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Actroid F Telepresence Robot

November 1, 2010 | Howard Lichtman
Kokoro, a Japanese animatronics and robot company, has unveiled the Actroid F telepresence robot, a full sized, incredibly life-like female telepresence robot designed to interact with remote participants while mimicking your facial expressions.  The robot requires 3 cameras: One on the operator side to capture your facial expressions,one remote camera trained on the robots face to give you feedback on how your doing, and a final remote camera to capture the entire scene.  In this article from Singularity Hub, Aaron Saenz is creeped out:

The Actroid F Female Telepresence Robot Looks Super Real, Creepy
By Aaron Saenz via Singularity Hub

Kokoro_Actroid_f_robot.jpgWhen you speak with your family over a webcam they may be able to see your face, but they don't have a real body in the room with which they can interact. Why not give them a creepy robot to to talk to instead? Kokoro recently unveiled its Actroid F telepresence robot, a full sized female humanoid with complex facial movements and realistic appearance. Though it can't move from its chair, it can blink, shift its eyes and neck, bow, and even breathe. A webcam on your end watches your face and head movements and has the robot mimic them for your family. It's one of the most complex and human-like telerobots ever seen...and it really freaks me out. This thing is sort of the epitome of the Uncanny Valley, it's just real looking enough to trigger your "something's wrong with this person" alarm. Watch the Actroid F speak, nod, and smile in the videos below. Maybe I watched one too many Child's Play movies, but I would not leave this thing alone with my family.

Actroid F is a modified version of the Geminoid F female robot that we discussed earlier. A lot of effort has gone into making these robots simpler, cheaper, and easier to power. The air compressor and valves that control Actroid F's motion can run off of household electricity. Actroid F is also 30 kg lighter than other full scale robots in the Actroid/Geminoid series. The webcam setup for telepresence is meant to be as simple as possible while still providing the right experience for the user. To talk through Actroid F you need three cameras: one aimed at the speaker to pick up facial expressions and movements, another camera showing the Actroid's face so the user can see how the robot is conveying her emotions, and a final camera that shows a panoramic view of the robot interacting with people in the room. A little more complex than your standard Skype portal, but that's to be expected when you are speaking through a robotic avatar. Pay attention in the videos below to see how Actroid F can clearly pick out face and head movements, and adjusts its eyes to follow sound. This is a very life-like robot...which, again, is probably why it can be so eerie to watch.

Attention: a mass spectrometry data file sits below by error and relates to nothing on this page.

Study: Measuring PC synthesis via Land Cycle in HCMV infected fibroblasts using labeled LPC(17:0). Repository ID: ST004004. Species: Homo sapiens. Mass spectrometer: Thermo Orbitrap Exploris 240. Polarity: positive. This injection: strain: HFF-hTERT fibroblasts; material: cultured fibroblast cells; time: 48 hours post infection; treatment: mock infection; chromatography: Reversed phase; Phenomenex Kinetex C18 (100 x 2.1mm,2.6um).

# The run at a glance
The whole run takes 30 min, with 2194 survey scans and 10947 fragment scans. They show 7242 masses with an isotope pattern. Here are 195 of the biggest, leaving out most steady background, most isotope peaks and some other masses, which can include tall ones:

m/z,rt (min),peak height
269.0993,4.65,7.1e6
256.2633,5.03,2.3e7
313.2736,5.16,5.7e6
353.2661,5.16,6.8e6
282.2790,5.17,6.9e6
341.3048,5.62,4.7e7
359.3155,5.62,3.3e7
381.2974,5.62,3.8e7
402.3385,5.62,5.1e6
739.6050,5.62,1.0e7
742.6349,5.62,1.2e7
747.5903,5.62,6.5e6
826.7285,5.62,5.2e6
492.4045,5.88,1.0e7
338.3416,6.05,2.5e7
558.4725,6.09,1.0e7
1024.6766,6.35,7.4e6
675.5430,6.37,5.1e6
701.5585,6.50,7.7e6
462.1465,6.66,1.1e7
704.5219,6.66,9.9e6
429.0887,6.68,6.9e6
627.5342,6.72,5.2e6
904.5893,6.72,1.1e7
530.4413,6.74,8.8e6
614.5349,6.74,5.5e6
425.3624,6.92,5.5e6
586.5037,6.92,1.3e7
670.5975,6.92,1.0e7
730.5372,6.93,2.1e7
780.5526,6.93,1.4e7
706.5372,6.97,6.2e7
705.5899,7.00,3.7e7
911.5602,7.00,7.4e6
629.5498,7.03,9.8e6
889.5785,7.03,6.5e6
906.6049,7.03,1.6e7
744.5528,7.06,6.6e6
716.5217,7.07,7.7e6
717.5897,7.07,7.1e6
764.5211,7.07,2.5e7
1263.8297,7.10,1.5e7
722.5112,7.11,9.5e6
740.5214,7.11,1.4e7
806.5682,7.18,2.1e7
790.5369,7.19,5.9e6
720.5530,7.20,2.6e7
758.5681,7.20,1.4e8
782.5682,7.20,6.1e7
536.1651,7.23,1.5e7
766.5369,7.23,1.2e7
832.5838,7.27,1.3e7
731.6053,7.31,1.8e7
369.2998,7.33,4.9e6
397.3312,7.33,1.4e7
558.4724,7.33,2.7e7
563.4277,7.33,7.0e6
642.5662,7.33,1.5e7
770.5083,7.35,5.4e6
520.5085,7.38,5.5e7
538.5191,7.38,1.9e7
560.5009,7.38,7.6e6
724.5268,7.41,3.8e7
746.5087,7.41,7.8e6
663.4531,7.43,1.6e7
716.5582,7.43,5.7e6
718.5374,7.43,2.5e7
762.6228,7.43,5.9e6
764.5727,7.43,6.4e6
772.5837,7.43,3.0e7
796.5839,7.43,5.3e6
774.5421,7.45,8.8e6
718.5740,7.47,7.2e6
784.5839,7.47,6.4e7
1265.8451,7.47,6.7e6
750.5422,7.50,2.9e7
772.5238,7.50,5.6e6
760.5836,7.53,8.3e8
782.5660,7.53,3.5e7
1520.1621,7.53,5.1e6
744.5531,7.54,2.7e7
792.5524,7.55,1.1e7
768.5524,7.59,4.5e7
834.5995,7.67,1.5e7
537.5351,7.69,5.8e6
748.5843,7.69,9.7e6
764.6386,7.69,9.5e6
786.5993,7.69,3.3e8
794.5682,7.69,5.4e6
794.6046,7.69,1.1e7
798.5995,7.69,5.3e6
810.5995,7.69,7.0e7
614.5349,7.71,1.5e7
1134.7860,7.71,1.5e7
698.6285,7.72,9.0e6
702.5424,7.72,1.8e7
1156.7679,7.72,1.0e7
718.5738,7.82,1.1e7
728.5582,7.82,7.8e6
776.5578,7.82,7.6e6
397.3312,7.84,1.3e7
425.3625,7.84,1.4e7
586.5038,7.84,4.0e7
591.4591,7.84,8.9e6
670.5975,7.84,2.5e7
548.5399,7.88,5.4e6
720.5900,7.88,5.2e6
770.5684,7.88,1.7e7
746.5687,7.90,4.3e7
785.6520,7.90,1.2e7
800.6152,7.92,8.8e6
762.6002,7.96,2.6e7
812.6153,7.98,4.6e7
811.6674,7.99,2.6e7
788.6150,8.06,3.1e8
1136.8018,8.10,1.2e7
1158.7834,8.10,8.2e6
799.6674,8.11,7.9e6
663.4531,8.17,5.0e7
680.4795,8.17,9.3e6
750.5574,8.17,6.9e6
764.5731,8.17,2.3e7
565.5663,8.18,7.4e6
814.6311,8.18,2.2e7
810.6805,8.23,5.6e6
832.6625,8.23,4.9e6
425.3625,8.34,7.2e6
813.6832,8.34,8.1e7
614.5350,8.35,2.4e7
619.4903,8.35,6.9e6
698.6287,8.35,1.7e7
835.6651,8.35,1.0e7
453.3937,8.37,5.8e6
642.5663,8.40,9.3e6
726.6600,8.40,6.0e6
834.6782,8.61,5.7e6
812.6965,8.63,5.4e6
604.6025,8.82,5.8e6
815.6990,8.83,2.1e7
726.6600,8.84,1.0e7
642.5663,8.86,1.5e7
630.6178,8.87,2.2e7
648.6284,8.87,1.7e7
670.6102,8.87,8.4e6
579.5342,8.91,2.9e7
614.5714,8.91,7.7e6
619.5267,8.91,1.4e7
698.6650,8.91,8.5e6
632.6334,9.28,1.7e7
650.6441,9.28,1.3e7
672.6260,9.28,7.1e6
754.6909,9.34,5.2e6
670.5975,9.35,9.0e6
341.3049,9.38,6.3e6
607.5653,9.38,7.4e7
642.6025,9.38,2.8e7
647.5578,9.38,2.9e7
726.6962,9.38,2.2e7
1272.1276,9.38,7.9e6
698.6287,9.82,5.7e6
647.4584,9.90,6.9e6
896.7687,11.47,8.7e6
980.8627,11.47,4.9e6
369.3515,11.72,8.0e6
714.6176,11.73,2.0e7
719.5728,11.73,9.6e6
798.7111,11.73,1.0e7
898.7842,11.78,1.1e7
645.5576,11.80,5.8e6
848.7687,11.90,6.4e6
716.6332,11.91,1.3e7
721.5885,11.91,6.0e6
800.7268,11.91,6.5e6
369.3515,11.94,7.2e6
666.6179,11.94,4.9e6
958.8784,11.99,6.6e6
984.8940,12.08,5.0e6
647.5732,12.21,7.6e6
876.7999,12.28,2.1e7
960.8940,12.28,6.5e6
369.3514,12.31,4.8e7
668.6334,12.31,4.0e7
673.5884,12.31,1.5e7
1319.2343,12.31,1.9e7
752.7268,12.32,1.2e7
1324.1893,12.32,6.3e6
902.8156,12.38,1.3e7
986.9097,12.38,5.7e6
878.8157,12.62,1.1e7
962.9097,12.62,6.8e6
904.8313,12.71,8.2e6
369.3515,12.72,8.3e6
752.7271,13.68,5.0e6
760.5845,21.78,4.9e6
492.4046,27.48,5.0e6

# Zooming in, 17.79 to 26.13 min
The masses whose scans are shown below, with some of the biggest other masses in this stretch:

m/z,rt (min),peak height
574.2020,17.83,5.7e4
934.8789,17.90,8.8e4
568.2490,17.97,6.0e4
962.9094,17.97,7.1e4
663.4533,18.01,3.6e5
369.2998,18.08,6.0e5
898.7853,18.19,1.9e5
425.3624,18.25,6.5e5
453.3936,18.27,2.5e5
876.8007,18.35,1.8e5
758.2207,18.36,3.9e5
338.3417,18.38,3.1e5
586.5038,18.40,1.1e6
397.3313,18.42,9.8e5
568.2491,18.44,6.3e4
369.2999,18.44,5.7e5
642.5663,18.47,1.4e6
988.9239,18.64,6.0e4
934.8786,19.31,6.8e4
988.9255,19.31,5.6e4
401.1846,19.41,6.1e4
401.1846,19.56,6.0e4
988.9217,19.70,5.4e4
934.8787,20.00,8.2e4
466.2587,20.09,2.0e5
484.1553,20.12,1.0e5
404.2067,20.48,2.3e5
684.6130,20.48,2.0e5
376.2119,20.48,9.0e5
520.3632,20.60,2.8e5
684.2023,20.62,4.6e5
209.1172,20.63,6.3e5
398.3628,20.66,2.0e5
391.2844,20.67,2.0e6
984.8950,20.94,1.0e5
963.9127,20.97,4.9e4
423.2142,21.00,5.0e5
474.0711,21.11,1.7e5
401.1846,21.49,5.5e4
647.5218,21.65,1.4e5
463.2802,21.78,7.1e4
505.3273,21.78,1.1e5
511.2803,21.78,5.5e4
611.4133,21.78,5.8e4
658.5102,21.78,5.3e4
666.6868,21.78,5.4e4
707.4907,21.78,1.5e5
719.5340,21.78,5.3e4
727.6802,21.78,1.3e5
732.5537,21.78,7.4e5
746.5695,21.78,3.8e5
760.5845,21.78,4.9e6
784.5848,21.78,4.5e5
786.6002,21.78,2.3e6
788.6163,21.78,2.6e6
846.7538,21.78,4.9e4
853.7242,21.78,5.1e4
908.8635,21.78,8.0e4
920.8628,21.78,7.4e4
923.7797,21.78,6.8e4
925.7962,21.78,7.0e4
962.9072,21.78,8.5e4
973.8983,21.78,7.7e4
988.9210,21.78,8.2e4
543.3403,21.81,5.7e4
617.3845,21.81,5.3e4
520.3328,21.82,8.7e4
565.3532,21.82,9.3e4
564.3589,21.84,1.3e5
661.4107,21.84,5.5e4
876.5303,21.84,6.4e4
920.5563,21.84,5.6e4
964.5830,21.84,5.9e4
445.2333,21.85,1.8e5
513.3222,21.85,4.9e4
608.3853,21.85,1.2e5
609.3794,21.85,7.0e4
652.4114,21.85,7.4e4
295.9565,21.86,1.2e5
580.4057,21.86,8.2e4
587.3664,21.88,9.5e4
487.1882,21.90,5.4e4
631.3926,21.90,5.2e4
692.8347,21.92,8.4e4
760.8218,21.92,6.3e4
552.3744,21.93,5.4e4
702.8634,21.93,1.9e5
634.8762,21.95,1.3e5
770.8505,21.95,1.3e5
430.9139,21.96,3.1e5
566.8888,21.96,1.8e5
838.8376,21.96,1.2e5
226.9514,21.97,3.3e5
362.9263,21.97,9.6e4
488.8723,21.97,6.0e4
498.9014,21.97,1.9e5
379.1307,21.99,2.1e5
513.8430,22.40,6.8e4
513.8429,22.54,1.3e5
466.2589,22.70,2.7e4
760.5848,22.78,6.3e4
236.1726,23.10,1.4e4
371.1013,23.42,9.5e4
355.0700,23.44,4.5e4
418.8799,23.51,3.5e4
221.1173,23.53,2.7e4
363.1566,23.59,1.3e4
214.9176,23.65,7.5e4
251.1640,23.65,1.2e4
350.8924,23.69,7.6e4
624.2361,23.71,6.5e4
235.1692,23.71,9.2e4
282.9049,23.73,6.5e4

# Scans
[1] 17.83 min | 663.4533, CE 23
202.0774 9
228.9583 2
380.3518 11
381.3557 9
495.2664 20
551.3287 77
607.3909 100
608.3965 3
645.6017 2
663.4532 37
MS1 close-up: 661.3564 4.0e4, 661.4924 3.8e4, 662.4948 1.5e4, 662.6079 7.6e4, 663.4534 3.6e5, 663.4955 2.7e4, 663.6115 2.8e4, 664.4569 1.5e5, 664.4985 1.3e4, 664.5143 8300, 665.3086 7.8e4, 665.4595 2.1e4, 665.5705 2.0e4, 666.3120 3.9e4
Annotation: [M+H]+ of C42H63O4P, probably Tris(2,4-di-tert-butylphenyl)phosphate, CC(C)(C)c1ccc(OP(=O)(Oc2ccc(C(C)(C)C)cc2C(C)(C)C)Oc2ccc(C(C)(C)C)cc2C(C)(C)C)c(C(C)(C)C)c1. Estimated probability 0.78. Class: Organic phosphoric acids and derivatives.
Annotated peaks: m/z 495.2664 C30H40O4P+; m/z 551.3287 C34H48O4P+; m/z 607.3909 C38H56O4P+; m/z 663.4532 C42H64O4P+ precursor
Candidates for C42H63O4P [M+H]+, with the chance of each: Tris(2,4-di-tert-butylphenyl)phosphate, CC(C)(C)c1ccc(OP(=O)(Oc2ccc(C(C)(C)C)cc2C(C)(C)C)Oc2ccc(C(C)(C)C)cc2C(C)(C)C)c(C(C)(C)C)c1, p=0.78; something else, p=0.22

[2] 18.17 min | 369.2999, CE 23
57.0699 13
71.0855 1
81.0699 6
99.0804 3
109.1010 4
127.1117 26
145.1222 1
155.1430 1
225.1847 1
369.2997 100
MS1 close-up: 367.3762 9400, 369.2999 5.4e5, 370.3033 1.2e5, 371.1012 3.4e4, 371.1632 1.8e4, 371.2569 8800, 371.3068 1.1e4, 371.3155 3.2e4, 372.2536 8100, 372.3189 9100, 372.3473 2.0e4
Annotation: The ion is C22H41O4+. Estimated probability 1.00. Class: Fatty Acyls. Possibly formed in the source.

This video was taken during the recent open lab at AIST on October 14th and 15th.

This preview for Actroid F came out a few months ago, and you can tell they've made some fine adjustments since then. The video does, however, give you a better feel for the camera setup and use of the robot as a telepresence vehicle.

Japan has a sort of developmental alliance/network that has repeatedly pushed the envelope when it comes to life-like humanoid robots. You'll almost always see Kokoro attached to these projects, along with AIST, ATR, and Osaka University. These four names keep cropping up in various pairings and collaborations as we've seen with the Geminoid F, the dancing HRP-4C, and the Telenoid. Japan looks to be trying to dominate the field of replicant robotics, and I think a lot of that can be traced back to Hiroshi Ishiguro. Ishiguro is one of the foremost names in realistic robotics in Japan (and the world) and is the mind behind the Geminoid and Telenoid (and probably a dozen other projects of which I'm not aware). What I find so interesting is that the research/industrial system in Japan is clearly willing to funnel a lot of money, time, and effort into projects whose products are...well...creepy.

Of course, they're creepy in a progressively realistic way, and that may be the key. It's going to take years, and many iterations of new robots, before we can develop a bot that actually looks really human. But Ishiguro (and Kokoro, AIST, ATR, Osaka University, and many other groups in Japan) aren't going to give up until they do. These guys are dedicated, have no doubt.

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